Yeah, very easy to minimize it.
Katie Hood 04:53
Very easy, I think we really minimize the significance of emotional abuse. Most abuse is very normalized, you know, things like volatility or intensity or manipulation, we excuse away versus seeing them as patterns that indicate that we're in a very troubling situation. In your base case, I think generally, how most of their relationship what people would have seen is the emotionally abusive things, but they would have called them different things like drama, or too much drinking instead of recognizing that the stakes are getting higher. I mean, the other thing, I think, the last thing I'd say is at the time of breakup is the most dangerous time. Yes, and just simply sharing that information with young people or in Yardsly's case with her, she could have taken precautions to make sure she wasn't alone that night, right? Or that people knew that she needed protection or whatever it might have been. So what we're trying to do is just get this information, which we think is highly teachable, to young people so that they can so we can avoid outcomes like what Yardley and her family experienced.
Karen Ortman 05:56
Sure. So what are the statistics regarding abusive relationships? Is it on the rise? Are we hearing and educating about it more and therefore hearing about it more? Put it sort of in perspective? No, no, put it put it in perspective, if you can.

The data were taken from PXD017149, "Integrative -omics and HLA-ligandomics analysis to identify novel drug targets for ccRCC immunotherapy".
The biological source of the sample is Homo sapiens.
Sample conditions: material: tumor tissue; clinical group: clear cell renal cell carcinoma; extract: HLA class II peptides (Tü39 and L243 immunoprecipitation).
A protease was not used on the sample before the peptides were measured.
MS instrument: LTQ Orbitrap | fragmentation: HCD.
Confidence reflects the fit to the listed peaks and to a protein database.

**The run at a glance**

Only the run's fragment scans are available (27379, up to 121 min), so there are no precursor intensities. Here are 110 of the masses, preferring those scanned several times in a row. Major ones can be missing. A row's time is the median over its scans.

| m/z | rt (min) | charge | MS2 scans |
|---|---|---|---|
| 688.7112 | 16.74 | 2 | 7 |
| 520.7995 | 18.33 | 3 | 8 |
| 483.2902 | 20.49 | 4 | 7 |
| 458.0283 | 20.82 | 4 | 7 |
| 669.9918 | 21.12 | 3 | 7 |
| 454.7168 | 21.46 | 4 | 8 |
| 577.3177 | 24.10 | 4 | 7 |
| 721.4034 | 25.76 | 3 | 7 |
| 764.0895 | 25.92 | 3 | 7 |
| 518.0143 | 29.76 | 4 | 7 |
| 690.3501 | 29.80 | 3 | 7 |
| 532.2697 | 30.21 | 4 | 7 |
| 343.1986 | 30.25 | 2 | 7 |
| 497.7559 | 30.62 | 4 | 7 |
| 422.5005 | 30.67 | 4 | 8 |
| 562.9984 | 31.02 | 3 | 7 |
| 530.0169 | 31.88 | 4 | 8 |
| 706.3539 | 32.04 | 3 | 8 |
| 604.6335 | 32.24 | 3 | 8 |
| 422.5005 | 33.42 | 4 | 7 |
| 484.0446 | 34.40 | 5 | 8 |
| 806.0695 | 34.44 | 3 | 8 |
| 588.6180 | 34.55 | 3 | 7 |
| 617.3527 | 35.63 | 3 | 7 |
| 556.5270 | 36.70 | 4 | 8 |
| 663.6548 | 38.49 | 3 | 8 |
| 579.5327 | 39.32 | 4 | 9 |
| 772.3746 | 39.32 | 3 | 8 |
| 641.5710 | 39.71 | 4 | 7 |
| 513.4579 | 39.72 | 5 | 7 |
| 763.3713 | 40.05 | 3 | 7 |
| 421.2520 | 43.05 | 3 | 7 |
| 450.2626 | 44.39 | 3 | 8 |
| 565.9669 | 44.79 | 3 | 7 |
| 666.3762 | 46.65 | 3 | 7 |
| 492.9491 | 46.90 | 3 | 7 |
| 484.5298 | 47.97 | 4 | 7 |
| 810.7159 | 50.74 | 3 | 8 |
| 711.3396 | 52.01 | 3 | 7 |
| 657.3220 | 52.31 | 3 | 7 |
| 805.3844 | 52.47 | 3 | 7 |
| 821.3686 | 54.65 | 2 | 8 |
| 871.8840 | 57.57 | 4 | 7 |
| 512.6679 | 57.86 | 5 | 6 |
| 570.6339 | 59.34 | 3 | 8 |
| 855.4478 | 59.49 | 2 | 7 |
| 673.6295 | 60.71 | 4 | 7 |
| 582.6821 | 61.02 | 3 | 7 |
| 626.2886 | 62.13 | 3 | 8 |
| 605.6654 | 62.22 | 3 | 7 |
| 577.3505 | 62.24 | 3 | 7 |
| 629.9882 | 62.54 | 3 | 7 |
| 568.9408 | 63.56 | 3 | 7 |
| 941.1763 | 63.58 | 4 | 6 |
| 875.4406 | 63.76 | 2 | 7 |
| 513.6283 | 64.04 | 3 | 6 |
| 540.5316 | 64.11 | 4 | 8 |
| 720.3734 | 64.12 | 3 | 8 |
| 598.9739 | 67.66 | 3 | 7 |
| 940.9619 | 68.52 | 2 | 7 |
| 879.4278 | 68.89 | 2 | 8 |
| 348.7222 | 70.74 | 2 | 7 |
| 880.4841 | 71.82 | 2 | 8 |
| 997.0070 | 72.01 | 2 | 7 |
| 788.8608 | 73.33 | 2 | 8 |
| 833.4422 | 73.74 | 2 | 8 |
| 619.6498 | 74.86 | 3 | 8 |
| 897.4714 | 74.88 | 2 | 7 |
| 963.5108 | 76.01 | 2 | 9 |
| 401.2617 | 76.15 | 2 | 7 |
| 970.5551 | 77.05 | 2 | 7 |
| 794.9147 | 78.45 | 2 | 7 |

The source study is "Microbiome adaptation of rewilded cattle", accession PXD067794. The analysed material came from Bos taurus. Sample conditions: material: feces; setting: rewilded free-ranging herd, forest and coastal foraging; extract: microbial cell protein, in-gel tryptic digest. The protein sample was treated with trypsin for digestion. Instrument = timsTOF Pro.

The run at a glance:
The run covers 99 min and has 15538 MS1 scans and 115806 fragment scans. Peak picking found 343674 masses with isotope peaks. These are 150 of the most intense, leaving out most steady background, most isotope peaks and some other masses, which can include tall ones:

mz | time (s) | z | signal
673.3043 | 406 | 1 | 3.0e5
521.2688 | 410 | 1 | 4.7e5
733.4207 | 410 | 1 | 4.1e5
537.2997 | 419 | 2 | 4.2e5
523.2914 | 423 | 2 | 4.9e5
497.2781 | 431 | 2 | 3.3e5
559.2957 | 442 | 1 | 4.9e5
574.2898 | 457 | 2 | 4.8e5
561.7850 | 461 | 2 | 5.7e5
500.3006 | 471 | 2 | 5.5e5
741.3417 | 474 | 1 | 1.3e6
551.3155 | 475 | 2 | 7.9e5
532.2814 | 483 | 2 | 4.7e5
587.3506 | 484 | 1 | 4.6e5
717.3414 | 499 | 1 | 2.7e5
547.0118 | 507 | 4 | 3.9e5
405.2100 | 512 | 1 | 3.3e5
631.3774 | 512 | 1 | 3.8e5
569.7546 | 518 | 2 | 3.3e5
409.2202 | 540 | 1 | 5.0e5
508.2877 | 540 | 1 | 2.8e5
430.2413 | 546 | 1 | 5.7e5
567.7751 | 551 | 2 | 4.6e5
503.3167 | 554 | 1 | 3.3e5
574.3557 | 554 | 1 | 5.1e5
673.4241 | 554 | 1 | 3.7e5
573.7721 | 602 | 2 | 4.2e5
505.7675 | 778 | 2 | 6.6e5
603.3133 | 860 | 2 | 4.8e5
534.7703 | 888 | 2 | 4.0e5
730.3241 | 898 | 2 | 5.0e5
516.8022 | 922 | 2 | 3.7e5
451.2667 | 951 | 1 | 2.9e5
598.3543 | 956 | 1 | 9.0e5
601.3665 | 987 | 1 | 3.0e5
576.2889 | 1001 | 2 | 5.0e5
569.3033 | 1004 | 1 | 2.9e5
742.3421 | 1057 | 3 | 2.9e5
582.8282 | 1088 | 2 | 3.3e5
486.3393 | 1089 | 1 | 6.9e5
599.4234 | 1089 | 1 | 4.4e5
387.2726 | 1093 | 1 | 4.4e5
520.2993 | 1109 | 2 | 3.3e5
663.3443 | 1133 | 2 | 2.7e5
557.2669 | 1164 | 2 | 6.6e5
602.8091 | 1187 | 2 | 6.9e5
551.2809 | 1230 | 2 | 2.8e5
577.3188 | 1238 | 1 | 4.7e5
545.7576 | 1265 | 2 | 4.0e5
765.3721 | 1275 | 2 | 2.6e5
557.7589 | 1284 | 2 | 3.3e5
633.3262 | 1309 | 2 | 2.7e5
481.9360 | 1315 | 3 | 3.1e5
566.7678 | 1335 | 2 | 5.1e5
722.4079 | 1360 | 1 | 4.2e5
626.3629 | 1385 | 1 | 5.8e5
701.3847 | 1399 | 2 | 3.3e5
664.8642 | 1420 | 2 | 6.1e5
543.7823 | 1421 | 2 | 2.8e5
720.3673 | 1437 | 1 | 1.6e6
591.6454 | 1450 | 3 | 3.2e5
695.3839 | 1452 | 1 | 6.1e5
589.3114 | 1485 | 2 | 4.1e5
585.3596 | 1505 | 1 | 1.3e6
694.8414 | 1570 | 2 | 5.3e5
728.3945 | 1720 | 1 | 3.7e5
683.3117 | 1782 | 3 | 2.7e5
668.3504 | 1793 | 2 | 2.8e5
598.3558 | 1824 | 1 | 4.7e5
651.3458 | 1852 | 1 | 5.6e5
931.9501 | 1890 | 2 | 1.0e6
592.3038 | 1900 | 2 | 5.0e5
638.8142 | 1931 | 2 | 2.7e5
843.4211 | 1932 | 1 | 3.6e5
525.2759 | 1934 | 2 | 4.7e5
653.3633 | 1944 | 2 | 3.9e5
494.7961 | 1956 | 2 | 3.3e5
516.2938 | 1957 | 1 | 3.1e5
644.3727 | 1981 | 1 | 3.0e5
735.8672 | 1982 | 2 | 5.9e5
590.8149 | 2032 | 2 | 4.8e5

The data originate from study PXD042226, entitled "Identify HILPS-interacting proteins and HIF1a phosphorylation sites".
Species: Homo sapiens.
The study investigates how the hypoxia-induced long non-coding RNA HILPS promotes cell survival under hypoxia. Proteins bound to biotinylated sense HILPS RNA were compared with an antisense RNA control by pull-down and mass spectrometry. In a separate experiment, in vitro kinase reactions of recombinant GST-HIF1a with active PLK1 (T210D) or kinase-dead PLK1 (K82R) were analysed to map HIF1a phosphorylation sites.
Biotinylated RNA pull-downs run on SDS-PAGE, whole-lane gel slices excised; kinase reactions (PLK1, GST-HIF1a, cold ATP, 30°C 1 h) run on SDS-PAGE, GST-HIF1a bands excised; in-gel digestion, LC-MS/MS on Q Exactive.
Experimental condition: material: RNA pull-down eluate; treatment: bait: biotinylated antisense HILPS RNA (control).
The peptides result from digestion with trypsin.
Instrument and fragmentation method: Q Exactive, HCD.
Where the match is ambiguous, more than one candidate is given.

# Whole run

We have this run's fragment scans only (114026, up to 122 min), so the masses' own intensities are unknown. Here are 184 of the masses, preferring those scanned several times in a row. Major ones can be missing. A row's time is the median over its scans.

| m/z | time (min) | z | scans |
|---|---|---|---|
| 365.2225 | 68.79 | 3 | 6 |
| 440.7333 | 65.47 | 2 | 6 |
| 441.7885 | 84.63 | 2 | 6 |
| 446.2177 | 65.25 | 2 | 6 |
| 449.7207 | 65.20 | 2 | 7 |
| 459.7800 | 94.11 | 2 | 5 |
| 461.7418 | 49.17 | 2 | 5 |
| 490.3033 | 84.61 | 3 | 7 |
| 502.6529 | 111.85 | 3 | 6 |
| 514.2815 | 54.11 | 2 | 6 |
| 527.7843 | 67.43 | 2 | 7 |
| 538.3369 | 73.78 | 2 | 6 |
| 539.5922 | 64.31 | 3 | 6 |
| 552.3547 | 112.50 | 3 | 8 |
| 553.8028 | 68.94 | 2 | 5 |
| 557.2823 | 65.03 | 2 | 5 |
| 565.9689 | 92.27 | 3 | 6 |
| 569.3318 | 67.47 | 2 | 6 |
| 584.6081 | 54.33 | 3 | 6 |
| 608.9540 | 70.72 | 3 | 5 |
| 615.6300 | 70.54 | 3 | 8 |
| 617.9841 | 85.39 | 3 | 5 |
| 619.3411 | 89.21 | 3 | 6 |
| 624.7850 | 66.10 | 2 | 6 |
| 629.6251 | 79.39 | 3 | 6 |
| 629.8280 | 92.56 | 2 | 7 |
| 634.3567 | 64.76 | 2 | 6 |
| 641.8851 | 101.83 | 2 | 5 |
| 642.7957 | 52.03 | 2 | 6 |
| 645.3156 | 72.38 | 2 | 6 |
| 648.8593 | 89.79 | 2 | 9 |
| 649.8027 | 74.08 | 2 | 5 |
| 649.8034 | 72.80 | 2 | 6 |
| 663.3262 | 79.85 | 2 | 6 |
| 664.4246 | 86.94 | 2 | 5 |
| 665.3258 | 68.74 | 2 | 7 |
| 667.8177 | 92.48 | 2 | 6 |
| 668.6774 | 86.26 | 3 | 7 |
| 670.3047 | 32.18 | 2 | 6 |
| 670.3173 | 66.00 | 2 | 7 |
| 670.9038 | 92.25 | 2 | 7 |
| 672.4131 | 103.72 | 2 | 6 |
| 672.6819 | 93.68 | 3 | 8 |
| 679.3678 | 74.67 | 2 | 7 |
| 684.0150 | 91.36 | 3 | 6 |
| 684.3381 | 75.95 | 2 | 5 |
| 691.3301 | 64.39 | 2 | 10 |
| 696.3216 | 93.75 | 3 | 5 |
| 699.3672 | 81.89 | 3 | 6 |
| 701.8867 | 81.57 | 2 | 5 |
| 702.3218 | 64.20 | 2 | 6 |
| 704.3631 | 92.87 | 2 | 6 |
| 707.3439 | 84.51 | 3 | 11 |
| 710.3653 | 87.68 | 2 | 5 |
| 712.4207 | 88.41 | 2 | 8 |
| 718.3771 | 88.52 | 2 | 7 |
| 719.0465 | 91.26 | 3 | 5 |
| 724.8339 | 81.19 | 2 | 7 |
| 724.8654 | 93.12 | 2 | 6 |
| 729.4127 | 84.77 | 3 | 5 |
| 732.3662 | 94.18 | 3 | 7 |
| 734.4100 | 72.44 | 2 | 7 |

Katie Hood 06:14
Sure. So the stats around the abuse are that one in three women, one in four men and one in two transgender or non binary folks will be in an abusive relationship in their lifetime. That shows that this is not something that happens to someone else, somewhere else. This is something that's happening to people right in our universe, it's something all of us have a connection to around abuse. Iin particular, young women aged 16 to 24 are at three times greater risk than any other demographic for being in an abusive relationship and they don't really realize that. And on top of that, the statistics show that if you are in abusive relationship in your teens, you have a far greater likelihood of going on to other abusive relationships. When you ask if it's on the rise, I don't think we have data that shows that it's on the rise - except during COVID it was on the rise. We were seeing around the globe that COVID and quarantine were a recipe for disaster for people in abusive relationships and that numbers really did spike during that time.
Karen Ortman 07:17
Yeah, that was very well documented as being the case. So how do these abusive patterns begin in a relationship? And how young have you seen it begin?
Katie Hood 07:31